Most people fear public speaking; I do too. Why?
Standing on a stage in front of 130 women in federal prison will challenge anyone. Public speaking in public is one thing, but in federal prison while serving time? My heart would race and thump, and all I could think of was how silly I must have sounded.
Upon leaving the chapel one morning, another inmate thanked me for speaking. I said, “Are you kidding me? I love it when I leave the stage!” She was an encourager, someone I did not know, and for whatever reason I found value in her feedback.
Looking foolish is one basic and very common reason. Who finds enjoyment in looking foolish or stupid? Humiliation can suck the life right out of you, make you cry, and needless to say, ruin the rest your day. I know very well.
If anyone served with me, they might remember I was the old white lady who cried all the time. Yep, that was me. I could barely speak without my eyes swelling up and breaking into “ugly face,” you know that “ugly face cry?” Oh, that is beyond humiliating.
Over time, I got better in controlling my emotions, but those deep emotions never went away. Even today, I have my moments, but now I simply let the audience know what I am about to say is always hard for me. In return, I observe through their watery eyes, a mutual understanding. Without words, the audience gently offers their grace and humanity back to me. Applause.
Nobody wants to make a mistake.
Another haunting reason people are nervous about public speaking is making a mistake (like nobody has ever done that before). And who says we have to try to achieve perfection? It is impossible. Actually, I find great relief in knowing that, don’t you? Does losing track of what you’re saying, searching for the right word, and then falling into a brain freeze sound fun? No, I’d rather get all four wisdom teeth pulled simultaneously. Be prepared; it will happen.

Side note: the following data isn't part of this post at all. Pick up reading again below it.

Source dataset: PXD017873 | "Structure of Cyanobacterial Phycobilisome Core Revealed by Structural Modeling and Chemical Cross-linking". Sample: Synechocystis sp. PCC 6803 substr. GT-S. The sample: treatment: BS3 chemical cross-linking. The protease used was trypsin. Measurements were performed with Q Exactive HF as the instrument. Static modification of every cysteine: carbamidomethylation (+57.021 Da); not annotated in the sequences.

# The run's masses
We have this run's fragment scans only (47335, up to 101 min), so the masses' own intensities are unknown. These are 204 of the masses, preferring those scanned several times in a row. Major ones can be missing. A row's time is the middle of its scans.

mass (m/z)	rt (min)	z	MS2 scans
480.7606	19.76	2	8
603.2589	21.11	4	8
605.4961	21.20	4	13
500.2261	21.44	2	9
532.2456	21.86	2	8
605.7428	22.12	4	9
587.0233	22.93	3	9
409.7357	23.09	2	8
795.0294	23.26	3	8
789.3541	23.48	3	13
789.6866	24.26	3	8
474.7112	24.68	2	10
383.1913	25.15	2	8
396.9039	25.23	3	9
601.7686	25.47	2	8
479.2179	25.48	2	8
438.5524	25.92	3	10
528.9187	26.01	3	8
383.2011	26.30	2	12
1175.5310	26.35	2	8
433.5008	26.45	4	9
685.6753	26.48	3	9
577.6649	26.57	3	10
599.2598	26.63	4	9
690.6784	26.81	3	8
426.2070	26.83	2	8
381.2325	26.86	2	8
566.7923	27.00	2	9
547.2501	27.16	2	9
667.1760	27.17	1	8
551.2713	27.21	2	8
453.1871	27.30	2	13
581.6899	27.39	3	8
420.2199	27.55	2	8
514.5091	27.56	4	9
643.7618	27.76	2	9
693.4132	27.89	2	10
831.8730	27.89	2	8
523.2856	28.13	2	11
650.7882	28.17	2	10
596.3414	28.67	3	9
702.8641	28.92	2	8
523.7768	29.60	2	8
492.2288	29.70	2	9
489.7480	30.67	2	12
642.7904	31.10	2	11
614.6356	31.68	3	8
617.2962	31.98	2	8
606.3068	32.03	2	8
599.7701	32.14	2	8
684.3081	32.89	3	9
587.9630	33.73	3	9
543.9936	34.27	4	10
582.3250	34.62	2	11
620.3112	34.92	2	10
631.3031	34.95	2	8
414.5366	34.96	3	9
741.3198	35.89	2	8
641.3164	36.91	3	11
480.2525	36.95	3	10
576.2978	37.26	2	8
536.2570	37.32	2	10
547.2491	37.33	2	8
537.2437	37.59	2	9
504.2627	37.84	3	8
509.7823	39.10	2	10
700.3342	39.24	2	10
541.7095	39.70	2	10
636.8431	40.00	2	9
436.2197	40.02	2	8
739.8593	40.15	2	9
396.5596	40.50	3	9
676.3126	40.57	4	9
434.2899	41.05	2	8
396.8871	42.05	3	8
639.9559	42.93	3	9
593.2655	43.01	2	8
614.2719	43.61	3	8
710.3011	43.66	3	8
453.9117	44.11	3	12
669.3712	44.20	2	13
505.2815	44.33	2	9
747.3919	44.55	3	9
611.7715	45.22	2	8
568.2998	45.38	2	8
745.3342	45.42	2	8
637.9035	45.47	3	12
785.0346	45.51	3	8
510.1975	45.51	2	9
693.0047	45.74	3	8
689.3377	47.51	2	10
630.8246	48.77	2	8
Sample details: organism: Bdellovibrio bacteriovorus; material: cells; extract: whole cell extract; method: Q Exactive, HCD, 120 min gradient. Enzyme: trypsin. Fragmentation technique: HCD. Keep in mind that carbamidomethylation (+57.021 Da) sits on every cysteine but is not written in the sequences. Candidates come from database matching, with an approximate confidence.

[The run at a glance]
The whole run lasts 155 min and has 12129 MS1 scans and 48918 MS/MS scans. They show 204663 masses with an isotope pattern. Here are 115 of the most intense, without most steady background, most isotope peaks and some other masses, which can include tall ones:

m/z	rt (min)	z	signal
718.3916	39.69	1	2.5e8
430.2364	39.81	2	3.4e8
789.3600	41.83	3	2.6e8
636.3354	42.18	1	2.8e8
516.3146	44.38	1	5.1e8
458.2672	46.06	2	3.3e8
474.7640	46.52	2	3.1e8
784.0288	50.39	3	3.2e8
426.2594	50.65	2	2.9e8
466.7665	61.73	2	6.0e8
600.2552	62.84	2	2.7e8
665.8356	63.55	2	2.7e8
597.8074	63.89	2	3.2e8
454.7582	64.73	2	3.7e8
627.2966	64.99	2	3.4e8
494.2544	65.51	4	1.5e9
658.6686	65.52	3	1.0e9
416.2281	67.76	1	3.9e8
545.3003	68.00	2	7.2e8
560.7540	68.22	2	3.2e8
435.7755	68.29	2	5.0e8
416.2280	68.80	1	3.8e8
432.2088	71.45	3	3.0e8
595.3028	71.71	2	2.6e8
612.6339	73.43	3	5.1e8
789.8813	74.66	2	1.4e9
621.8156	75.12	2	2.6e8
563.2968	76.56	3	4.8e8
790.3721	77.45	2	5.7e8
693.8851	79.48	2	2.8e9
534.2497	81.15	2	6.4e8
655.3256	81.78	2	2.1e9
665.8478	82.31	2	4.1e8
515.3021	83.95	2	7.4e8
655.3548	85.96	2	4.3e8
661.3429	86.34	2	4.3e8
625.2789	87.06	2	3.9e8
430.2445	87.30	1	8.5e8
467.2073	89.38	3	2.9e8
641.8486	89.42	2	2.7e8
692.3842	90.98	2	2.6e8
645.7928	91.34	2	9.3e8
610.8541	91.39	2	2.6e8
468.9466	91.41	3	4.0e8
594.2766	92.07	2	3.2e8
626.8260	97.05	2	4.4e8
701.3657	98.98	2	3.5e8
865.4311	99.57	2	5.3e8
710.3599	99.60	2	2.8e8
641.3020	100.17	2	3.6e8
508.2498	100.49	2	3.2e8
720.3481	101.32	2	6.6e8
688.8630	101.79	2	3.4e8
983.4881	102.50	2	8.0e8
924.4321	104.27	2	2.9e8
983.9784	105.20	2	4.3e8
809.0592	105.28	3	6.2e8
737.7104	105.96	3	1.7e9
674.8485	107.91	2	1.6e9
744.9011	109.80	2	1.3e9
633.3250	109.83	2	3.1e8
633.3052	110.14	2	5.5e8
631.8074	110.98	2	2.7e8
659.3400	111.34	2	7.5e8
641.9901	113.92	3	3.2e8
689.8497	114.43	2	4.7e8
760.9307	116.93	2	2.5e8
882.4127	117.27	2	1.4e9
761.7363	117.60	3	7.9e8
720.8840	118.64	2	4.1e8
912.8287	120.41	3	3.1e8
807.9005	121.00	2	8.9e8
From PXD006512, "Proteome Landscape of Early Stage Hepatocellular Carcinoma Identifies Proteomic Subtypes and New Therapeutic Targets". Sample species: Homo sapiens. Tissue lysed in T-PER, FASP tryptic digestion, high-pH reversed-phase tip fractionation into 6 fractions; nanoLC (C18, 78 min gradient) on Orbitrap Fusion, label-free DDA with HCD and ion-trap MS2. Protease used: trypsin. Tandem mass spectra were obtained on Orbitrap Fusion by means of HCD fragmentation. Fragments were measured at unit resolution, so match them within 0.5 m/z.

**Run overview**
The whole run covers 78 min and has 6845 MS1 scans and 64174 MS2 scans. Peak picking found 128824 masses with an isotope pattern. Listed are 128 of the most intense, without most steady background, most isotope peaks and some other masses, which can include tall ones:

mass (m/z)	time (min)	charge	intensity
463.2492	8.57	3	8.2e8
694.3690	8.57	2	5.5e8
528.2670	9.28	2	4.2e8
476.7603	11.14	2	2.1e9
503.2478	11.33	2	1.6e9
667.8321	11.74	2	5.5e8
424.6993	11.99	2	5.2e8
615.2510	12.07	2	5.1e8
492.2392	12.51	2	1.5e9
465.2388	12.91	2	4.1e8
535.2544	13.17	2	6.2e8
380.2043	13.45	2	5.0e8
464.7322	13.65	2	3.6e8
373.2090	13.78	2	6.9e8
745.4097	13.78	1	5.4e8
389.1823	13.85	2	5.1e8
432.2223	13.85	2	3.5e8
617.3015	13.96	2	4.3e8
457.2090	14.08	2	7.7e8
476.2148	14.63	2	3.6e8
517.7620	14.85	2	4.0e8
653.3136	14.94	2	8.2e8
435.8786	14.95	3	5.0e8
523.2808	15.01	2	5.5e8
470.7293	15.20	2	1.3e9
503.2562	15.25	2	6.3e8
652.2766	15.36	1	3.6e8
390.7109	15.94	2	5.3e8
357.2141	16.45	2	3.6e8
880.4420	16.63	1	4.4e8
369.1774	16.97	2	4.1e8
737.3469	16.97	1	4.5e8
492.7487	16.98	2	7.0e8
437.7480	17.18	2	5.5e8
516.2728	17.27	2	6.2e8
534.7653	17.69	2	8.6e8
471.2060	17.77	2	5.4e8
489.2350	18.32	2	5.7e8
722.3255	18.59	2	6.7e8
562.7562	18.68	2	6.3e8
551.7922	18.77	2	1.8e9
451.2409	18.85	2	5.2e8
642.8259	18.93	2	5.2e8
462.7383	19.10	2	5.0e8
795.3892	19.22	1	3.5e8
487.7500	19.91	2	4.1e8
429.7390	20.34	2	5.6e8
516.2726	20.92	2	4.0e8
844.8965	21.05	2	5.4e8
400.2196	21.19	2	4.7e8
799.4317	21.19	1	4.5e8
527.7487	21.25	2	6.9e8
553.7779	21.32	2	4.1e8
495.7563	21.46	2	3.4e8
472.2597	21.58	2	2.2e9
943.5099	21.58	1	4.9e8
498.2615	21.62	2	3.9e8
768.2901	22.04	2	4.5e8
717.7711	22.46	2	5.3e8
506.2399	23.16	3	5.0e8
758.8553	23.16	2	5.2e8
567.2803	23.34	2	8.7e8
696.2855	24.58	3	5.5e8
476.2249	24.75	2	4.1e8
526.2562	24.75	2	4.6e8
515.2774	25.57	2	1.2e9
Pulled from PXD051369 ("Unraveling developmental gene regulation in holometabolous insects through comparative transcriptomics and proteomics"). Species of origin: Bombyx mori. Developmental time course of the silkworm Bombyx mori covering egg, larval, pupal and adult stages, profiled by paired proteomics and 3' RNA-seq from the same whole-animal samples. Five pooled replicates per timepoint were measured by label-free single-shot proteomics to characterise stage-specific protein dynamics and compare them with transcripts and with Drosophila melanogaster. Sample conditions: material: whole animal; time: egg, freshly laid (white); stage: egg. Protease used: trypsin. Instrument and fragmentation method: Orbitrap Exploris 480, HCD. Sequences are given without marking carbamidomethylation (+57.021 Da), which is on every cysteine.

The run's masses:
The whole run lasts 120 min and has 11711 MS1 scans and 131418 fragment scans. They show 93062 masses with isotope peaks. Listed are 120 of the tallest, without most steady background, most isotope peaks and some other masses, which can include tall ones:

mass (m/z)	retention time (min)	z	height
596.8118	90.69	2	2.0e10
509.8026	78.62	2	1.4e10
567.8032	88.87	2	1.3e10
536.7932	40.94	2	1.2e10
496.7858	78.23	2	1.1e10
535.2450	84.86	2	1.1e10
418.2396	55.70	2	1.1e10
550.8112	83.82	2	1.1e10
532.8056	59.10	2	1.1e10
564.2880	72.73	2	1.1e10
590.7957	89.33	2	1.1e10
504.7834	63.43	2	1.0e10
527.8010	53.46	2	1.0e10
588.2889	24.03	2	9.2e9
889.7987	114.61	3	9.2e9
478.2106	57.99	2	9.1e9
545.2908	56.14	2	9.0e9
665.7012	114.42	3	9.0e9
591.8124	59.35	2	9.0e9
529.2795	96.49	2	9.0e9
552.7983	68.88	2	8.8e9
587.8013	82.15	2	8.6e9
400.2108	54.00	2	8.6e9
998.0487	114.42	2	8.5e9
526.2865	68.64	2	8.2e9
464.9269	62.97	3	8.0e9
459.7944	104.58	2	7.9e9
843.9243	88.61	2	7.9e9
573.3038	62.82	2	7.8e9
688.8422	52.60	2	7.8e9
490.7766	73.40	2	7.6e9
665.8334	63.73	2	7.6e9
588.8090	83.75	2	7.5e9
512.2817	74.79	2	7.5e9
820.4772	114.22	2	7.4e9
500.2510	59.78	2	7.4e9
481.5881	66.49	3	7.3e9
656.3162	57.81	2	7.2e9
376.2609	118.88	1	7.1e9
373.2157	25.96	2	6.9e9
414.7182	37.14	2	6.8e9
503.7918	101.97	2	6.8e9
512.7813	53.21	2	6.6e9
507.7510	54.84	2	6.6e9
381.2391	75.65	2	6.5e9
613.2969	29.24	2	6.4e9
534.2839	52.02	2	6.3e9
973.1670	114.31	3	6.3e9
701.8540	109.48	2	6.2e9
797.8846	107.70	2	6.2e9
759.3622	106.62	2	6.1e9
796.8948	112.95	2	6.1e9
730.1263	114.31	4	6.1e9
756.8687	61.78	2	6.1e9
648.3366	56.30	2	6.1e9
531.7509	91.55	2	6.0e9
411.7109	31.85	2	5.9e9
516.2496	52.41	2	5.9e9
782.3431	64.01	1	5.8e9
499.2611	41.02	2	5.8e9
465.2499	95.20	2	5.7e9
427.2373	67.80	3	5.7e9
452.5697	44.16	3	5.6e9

The good news is it’s not fatal. I know because I am still alive and it has happened to me. The interesting fact is that many times audiences are not aware of it. The audience doesn’t know you made a mistake or forgot to make a particular point, only you do. Keep your eyes forward, get over it, and move on.
Communication vs Performance
Choosing communication over performance can significantly reduce the pre-stage jitters. When I am in the audience, I prefer keynote speakers who speak like normal everyday people, like a friend or neighbor. It’s never about an impressive vocabulary, accolades, or educational status, but emotional, vulnerable, and real words.
If you want to be a public speaker or keynote speaker, have fun, laugh at yourself, and love your audience.
Describe your most memorable speakers and why. What, if anything, keeps you fearful of public speaking?